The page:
Coast Guard says carelessness caused electrocution of young engineer

Carelessness while testing a circuit-breaker led to the electrocution death of a chemical tanker’s third assistant engineer near Galveston, Texas, in 2009, U.S. Coast Guard investigators have concluded.

Christopher Erickson, 24, was killed aboard S/R Wilmington while he and the first engineer were conducting an electrical function check using a “makeshift” test lead, or “pigtail,” the Coast Guard said in its casualty investigation report. They were replacing a circuit breaker that failed and had been removed during the previous watch.

The test lead had a four-prong plug, 6-foot insulated cord and three bare exposed wires that were to connect power from an electrical test panel to a solenoid. That test lead was plugged into the test panel before the pigtail was connected to the solenoid, the report said.

Christopher Erickson, 24, was electrocuted while serving as a third assistant engineer aboard the chemical tanker S/R Wilmington in 2009. Erickson was an ex-football captain and highly honored graduate of Massachusetts Maritime Academy. (Photo courtesy Massachusetts Maritime Academy)

Erickson “picked up the aforementioned electrical test lead while it was energized and before it was connected to the circuit breaker to be tested,” the investigative report said. “His hands then made contact with the bare exposed wire working end conductors. The contact with the bare exposed wires of the makeshift test lead caused (him) to be electrocuted.”

The investigators said both engineers made mistakes that led to the fatal casualty.

The Coast Guard said the first engineer “violated the ship’s rule by not following the instructions on the placard above the 480-volt switch on the electrical test panel, not conducting a new job hazard analysis after changing personnel, not wearing personal protective equipment and not communicating a hazard to other personnel in the electrical workshop under his supervision.”

Erickson “placed himself in a hazardous situation by picking up the electrical test lead (not treating the circuit as live), not ensuring a proper job hazard analysis was conducted and not wearing protective equipment,” the report said.

The accident happened Jan. 7, 2009, while S/R Wilmington was anchored at the Galveston Fairway Anchorage. The 617-foot vessel was operated by SeaRiver Maritime Inc., a subsidiary of ExxonMobil Corp.

Witnesses reported that the first engineer and Erickson “never discussed the entire scope of the circuit breaker repair and replacement job,” the Coast Guard wrote. Erickson “was under the impression that engineers were going to connect the bare wires of the working end conductors of the test lead to the blue wires of the undervoltage release solenoid on the new breaker using wire nuts … intending to use testing equipment (volt meter) on the bare wires of the working end conductors to see if the 480-volt receptacle was working properly,” the report said.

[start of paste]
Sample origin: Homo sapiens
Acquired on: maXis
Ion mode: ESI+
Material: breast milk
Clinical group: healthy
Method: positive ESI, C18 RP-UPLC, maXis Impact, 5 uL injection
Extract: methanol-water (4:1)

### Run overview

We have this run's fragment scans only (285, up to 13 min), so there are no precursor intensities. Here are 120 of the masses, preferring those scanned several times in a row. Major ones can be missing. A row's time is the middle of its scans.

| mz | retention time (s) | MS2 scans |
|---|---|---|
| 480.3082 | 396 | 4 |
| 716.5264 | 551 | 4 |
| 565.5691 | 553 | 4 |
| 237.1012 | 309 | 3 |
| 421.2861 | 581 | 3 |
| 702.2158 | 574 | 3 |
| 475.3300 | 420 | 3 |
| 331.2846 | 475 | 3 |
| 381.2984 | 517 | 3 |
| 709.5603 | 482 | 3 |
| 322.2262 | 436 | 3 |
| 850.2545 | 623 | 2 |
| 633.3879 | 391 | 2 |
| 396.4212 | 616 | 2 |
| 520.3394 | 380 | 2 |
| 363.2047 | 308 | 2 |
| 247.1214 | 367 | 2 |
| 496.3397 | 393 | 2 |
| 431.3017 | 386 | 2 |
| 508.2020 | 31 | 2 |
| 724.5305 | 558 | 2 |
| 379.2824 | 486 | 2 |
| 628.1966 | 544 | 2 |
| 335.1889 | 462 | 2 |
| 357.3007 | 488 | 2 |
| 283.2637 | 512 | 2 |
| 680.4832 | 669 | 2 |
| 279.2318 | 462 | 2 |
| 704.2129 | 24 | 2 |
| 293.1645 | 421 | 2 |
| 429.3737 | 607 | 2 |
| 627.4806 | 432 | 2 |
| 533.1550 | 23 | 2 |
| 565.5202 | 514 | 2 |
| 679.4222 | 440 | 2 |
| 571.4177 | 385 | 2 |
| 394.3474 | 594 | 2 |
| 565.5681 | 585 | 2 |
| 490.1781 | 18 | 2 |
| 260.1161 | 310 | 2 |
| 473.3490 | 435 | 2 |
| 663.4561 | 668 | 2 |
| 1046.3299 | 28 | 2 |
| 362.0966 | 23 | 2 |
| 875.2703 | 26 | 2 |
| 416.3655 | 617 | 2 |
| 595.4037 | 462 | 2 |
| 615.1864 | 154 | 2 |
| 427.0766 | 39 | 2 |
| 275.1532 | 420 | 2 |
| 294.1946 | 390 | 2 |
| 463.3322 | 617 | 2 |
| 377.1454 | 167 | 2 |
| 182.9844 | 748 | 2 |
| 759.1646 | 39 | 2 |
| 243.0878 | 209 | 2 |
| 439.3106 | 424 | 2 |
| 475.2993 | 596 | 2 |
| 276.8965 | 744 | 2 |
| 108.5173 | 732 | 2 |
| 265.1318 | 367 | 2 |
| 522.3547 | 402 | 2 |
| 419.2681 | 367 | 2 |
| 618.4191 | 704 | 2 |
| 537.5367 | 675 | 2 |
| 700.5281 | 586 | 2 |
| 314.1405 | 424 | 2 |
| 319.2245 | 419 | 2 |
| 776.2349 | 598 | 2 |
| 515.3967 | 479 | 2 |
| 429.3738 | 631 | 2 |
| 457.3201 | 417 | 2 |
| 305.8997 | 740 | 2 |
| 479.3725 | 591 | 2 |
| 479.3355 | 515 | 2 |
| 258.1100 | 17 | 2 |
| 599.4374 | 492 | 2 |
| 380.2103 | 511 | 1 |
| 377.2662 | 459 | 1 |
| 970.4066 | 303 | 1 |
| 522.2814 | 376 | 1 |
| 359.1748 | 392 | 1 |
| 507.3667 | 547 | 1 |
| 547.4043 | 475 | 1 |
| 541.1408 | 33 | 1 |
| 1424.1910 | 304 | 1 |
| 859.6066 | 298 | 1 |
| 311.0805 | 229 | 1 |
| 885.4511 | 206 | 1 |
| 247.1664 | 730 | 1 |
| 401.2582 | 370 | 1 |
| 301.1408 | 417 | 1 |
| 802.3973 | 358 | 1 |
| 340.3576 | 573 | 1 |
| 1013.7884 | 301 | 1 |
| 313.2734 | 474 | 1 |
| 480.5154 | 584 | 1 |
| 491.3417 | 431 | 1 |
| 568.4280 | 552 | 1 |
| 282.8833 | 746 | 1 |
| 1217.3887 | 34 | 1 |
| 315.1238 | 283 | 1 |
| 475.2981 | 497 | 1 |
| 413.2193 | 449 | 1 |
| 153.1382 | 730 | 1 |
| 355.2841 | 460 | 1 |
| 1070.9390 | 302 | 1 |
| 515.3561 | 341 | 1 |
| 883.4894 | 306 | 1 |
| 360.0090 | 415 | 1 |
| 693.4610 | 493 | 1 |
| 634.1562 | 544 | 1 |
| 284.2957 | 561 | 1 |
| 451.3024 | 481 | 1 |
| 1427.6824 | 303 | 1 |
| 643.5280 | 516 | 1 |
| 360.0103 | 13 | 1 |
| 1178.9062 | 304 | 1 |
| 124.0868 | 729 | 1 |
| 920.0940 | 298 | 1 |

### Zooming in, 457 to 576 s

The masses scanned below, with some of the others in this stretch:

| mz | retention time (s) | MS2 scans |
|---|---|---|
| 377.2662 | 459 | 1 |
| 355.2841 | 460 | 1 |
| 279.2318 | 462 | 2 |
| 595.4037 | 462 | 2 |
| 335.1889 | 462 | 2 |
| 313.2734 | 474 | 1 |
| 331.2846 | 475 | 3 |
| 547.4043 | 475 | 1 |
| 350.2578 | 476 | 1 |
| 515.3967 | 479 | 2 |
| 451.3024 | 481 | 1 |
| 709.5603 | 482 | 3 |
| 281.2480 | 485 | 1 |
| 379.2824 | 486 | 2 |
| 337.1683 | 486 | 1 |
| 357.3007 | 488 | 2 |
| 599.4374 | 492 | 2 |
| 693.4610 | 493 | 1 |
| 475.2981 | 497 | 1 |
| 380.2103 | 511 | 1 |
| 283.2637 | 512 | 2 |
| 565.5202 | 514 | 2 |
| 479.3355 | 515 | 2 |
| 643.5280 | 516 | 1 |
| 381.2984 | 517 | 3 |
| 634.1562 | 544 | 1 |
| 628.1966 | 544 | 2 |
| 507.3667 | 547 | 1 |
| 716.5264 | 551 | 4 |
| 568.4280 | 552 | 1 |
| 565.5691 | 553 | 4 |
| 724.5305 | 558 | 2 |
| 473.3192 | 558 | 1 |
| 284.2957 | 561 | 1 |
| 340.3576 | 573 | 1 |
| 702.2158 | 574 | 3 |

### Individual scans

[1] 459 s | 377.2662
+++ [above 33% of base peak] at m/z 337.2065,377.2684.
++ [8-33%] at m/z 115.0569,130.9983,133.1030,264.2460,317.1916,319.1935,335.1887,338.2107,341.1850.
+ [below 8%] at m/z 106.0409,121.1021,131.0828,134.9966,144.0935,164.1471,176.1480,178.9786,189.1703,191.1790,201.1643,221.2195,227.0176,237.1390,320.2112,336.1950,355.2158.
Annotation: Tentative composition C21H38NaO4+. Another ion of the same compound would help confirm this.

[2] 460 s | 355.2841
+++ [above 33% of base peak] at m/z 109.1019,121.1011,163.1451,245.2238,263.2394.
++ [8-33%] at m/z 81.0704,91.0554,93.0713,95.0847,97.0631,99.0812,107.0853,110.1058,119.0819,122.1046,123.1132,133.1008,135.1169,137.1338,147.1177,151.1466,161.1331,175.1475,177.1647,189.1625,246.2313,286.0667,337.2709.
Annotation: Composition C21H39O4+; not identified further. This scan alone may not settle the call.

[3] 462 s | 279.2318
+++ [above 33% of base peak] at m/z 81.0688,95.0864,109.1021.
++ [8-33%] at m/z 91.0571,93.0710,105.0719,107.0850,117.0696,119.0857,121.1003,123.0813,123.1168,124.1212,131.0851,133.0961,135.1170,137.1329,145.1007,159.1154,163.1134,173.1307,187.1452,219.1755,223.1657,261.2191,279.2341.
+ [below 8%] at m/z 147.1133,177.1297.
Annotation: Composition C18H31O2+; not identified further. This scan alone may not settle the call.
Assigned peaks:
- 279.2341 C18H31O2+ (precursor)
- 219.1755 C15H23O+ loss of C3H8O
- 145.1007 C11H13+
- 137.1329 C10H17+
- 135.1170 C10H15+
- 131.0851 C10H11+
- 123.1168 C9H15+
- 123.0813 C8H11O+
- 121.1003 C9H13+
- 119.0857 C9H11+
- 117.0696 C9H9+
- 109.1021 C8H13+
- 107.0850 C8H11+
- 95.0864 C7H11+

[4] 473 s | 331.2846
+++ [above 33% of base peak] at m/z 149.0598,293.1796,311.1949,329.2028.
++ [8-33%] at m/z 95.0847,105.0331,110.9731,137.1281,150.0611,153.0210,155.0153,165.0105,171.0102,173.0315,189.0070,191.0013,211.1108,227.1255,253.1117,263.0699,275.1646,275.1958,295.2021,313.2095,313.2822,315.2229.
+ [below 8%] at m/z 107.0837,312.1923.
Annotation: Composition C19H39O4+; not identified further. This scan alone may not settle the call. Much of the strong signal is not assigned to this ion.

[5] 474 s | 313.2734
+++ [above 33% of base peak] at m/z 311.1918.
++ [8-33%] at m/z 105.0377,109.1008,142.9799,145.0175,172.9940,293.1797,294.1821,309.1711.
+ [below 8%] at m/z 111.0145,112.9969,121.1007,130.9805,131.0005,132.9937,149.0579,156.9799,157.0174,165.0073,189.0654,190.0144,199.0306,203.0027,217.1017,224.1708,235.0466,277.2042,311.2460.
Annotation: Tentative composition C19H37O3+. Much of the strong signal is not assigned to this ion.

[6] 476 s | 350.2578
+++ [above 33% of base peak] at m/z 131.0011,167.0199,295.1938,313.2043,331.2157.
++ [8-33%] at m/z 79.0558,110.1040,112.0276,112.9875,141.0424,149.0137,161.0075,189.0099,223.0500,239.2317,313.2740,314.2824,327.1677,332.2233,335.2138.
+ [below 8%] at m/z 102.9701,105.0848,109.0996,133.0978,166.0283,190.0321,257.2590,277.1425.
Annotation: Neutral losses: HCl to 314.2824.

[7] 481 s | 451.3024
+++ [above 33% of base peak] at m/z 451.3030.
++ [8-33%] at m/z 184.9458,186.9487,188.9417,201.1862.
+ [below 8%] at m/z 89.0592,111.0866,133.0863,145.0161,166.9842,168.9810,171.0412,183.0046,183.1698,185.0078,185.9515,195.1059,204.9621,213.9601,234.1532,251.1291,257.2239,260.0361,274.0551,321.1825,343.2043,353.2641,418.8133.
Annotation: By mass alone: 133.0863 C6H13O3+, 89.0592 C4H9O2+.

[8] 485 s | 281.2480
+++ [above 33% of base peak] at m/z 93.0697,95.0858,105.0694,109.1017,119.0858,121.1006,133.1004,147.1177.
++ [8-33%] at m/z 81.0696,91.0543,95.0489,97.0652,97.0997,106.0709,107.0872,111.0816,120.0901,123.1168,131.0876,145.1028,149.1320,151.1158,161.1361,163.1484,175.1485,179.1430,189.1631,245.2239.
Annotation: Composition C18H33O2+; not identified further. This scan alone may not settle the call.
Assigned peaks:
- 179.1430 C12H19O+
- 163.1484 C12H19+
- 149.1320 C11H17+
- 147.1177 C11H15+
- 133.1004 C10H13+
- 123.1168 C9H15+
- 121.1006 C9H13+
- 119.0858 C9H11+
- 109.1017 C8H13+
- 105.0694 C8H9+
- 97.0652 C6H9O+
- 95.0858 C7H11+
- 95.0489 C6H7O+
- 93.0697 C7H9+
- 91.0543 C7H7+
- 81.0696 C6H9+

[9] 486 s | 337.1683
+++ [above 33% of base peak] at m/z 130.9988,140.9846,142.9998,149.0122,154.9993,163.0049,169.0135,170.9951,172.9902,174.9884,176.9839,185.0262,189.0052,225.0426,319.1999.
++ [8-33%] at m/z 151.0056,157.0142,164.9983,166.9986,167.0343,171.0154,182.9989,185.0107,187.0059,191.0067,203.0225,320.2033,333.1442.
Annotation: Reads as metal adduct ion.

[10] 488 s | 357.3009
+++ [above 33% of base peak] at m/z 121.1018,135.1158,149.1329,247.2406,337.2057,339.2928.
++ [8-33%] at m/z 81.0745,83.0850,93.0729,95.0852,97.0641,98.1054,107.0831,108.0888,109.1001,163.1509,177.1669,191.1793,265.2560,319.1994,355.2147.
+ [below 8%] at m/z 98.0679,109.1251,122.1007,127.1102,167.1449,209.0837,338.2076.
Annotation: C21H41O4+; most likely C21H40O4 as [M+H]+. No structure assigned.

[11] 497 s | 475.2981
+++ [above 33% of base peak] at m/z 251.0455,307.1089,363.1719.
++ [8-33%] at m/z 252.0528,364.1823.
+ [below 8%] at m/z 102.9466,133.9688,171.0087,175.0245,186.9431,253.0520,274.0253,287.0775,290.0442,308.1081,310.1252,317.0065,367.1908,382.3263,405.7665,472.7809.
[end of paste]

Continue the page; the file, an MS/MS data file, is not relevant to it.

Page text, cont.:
“This incident may have been prevented by a thorough briefing,” the Coast Guard stated.

A work permit was written up for the removal of the failed circuit breaker on the previous watch, but no new job hazard analysis was discussed for the testing and replacement. The Coast Guard said the engineering officers aboard the vessel often didn’t fill out new work permits before each job in the electrical workshop. The work permits specify potentially hazardous conditions and lock-out, tag-out procedures. The engineers didn’t always wear protective equipment when handling live circuits.

Ray Botto, a SeaRiver spokesman, noted that the Coast Guard investigators determined that basic electrical safety practices were already in place but weren’t followed. The company responded to the death by checking all of its safety equipment and modernizing test panels.

“Immediately following this tragic event, SeaRiver examined and verified that existing test benches and testing cords across the fleet were properly functioning and insulated,” Botto said in a statement.

“As an additional enhancement, SeaRiver worked with a leading equipment manufacturer to custom-design and install new panels, which include state-of-the-art multi-tiered safety features,” he said. “The test panel manufacturer also supplied specially designed and insulated testing cords (•pigtails’) for use with the new panels.”

The new test panels were approved by the American Bureau of Shipping, he said.

“Engine department personnel received training regarding the use of these new panels and will continue to receive periodic refresher training regarding safe work practices,” Botto said. “Furthermore, we enhanced and renewed our personnel protective equipment and supplied new insulated electrical work tools and work benches on all vessels.”

The fatality prompted the Coast Guard to issue an April 2009 marine safety alert urging vessel operators to ensure proper electrical safety procedures, training and supervision.

Erickson was a 2007 graduate of Massachusetts Maritime Academy, where he was captain of the football team. He was cadet chief engineer during his senior year. The Coast Guard said Erickson had been on board S/R Wilmington for 52 days, but rarely worked in the electrical workshop, which is separate from the engine compartment.

Dom Yanchunas

By Professional Mariner Staff